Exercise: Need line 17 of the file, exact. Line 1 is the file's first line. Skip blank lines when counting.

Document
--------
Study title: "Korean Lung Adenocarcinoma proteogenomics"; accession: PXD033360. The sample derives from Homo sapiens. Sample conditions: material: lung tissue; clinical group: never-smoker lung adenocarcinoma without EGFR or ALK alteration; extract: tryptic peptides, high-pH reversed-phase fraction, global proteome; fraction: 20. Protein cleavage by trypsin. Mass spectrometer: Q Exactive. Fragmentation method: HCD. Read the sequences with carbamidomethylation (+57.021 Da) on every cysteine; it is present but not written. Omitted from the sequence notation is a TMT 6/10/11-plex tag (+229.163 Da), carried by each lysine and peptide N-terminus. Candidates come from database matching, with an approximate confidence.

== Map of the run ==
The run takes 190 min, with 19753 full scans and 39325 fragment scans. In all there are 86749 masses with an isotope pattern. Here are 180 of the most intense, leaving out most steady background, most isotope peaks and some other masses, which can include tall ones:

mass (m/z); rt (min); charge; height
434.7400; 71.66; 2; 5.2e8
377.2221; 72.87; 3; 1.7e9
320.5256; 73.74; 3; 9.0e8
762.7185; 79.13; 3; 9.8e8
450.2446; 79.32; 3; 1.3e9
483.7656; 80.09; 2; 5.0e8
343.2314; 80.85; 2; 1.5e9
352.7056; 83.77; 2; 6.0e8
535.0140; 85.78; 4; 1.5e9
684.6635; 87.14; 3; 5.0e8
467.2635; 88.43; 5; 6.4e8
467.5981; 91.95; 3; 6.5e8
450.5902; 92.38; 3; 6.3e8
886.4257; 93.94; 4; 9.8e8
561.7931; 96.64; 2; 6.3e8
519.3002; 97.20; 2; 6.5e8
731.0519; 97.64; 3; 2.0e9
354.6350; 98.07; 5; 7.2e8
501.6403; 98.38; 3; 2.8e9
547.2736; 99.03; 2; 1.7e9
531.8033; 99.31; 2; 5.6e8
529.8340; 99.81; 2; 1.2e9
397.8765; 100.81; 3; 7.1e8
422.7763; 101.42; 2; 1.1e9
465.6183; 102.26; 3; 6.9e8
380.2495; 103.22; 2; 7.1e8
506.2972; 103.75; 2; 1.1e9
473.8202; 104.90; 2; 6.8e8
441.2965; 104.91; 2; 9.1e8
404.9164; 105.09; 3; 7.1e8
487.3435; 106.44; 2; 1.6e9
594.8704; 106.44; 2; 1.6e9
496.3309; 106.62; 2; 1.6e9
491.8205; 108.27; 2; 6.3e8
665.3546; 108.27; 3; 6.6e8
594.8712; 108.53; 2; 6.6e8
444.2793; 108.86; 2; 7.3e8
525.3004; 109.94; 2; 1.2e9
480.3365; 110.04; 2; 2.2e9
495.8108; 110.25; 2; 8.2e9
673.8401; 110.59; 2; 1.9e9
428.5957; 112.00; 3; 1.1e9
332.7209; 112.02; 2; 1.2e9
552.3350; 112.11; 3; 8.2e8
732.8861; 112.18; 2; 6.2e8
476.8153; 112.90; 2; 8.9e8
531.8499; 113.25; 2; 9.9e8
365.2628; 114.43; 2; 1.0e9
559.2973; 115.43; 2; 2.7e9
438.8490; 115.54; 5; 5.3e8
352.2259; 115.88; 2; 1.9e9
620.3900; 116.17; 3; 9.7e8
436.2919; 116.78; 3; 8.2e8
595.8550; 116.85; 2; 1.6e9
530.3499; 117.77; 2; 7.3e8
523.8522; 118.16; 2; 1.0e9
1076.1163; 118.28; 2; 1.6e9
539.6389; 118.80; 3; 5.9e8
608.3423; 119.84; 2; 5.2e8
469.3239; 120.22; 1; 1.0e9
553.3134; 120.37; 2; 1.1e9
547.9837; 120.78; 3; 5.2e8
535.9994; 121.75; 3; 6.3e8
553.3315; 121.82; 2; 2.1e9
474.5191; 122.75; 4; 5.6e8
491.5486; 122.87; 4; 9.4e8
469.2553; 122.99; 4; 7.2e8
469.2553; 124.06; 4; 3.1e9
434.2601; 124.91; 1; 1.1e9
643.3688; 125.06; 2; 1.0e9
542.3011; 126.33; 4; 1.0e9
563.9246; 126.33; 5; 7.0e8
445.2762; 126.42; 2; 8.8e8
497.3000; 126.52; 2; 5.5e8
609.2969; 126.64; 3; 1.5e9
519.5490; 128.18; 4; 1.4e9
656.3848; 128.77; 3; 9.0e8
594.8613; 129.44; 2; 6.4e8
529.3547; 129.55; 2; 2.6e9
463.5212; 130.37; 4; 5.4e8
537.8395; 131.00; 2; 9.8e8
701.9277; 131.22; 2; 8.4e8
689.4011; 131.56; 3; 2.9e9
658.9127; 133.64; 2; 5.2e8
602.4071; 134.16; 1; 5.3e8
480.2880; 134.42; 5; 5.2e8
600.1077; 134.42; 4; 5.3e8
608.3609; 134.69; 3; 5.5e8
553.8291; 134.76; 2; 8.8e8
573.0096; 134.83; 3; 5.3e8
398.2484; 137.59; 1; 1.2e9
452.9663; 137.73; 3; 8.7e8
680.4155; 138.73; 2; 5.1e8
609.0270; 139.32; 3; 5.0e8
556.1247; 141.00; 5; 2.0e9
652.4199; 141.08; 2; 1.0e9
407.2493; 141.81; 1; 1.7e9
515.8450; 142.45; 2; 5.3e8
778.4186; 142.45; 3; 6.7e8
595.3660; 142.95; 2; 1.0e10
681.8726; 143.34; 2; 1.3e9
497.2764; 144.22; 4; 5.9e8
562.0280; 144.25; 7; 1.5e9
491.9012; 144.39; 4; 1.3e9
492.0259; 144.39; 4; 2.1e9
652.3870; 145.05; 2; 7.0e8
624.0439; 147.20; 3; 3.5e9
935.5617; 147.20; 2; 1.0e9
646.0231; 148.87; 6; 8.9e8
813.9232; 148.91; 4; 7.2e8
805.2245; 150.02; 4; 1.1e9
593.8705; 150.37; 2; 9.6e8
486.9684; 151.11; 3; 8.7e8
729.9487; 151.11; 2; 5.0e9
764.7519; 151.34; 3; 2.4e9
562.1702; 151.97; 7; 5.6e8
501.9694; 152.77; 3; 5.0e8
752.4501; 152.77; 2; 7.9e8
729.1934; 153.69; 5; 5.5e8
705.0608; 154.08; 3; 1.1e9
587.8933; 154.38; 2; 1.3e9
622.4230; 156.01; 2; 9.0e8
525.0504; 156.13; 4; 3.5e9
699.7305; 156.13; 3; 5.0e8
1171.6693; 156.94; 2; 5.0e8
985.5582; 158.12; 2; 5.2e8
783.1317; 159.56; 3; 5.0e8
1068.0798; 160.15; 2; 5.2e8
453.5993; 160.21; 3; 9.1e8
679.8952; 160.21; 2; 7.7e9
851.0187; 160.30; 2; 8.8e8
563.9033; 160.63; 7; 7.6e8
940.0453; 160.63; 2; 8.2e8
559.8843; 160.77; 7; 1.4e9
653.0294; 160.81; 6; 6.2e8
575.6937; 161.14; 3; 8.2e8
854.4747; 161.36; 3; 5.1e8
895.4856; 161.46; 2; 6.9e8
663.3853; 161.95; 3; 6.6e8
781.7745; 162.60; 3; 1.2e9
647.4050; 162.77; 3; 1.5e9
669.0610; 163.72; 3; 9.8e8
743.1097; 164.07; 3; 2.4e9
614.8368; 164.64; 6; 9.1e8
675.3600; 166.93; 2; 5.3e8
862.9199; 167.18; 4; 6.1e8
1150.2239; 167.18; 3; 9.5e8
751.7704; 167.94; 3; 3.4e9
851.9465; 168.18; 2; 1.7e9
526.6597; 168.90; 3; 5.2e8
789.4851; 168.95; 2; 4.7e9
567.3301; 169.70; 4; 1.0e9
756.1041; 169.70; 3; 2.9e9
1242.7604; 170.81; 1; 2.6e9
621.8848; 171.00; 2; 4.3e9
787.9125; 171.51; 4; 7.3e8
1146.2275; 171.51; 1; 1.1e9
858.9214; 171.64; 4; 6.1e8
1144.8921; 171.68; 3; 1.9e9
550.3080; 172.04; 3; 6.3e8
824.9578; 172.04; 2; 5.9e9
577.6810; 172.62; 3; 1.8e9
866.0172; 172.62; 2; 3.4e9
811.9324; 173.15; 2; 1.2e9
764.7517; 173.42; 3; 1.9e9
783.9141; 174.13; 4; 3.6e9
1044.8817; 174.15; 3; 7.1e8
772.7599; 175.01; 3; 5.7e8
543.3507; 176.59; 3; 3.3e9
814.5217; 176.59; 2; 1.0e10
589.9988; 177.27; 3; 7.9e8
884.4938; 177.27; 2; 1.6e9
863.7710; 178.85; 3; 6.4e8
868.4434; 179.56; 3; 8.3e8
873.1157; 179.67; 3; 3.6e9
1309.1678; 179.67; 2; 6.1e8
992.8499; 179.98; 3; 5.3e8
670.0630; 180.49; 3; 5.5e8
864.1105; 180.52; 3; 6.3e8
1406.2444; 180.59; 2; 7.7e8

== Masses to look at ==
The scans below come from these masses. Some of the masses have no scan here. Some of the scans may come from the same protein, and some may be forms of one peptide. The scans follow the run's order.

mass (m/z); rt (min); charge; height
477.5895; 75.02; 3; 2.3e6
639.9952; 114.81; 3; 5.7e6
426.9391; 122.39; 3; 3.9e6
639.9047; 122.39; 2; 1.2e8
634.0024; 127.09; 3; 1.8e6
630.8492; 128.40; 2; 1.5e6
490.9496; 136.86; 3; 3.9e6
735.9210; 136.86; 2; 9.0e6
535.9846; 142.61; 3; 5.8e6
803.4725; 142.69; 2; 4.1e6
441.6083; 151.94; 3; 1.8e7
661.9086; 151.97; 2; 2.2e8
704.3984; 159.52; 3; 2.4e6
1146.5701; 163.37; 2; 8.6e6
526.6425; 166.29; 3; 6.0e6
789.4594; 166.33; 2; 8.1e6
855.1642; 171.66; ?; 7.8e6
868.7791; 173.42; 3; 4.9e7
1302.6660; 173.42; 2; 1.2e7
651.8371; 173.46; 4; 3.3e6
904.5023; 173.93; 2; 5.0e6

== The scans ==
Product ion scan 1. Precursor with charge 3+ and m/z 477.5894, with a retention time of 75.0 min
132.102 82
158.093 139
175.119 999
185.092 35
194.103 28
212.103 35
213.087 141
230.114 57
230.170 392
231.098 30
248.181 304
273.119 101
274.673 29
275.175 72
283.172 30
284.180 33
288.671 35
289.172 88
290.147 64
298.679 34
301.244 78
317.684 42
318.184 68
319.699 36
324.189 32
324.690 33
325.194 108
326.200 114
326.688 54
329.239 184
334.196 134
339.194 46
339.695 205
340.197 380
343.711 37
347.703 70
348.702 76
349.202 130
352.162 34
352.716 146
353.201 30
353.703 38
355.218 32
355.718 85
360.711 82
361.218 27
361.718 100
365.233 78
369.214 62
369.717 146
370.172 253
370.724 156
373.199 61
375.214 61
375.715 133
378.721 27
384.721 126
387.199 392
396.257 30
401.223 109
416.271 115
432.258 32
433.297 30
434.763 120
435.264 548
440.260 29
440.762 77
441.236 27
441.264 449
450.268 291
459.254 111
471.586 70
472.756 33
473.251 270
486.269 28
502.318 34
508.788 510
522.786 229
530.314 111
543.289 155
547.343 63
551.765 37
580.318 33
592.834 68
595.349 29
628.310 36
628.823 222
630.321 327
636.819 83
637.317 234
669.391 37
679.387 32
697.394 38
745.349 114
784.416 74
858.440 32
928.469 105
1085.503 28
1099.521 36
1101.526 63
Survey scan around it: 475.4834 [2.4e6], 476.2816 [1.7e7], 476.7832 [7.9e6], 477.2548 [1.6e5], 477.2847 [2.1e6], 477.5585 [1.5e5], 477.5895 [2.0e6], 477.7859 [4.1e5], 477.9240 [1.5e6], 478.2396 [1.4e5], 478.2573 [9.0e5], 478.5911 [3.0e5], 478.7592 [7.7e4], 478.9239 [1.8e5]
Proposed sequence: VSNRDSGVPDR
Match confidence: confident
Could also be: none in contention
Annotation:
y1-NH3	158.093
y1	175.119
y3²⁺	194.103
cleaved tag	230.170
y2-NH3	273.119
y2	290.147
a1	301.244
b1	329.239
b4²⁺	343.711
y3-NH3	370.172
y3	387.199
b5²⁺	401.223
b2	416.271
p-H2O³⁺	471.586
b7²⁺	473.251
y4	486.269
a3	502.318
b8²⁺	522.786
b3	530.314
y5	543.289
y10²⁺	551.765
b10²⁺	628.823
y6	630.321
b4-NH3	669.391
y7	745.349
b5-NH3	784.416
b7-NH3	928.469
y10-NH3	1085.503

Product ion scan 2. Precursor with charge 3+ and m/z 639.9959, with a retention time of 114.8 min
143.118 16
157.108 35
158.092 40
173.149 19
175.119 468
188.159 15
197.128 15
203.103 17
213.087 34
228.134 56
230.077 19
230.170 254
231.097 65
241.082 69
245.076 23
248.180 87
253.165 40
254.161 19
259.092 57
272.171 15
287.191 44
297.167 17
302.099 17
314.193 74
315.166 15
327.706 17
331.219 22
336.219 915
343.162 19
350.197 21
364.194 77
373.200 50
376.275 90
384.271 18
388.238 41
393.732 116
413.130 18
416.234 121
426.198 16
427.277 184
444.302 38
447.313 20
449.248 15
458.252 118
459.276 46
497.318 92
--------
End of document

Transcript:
450.5902; 92.38; 3; 6.3e8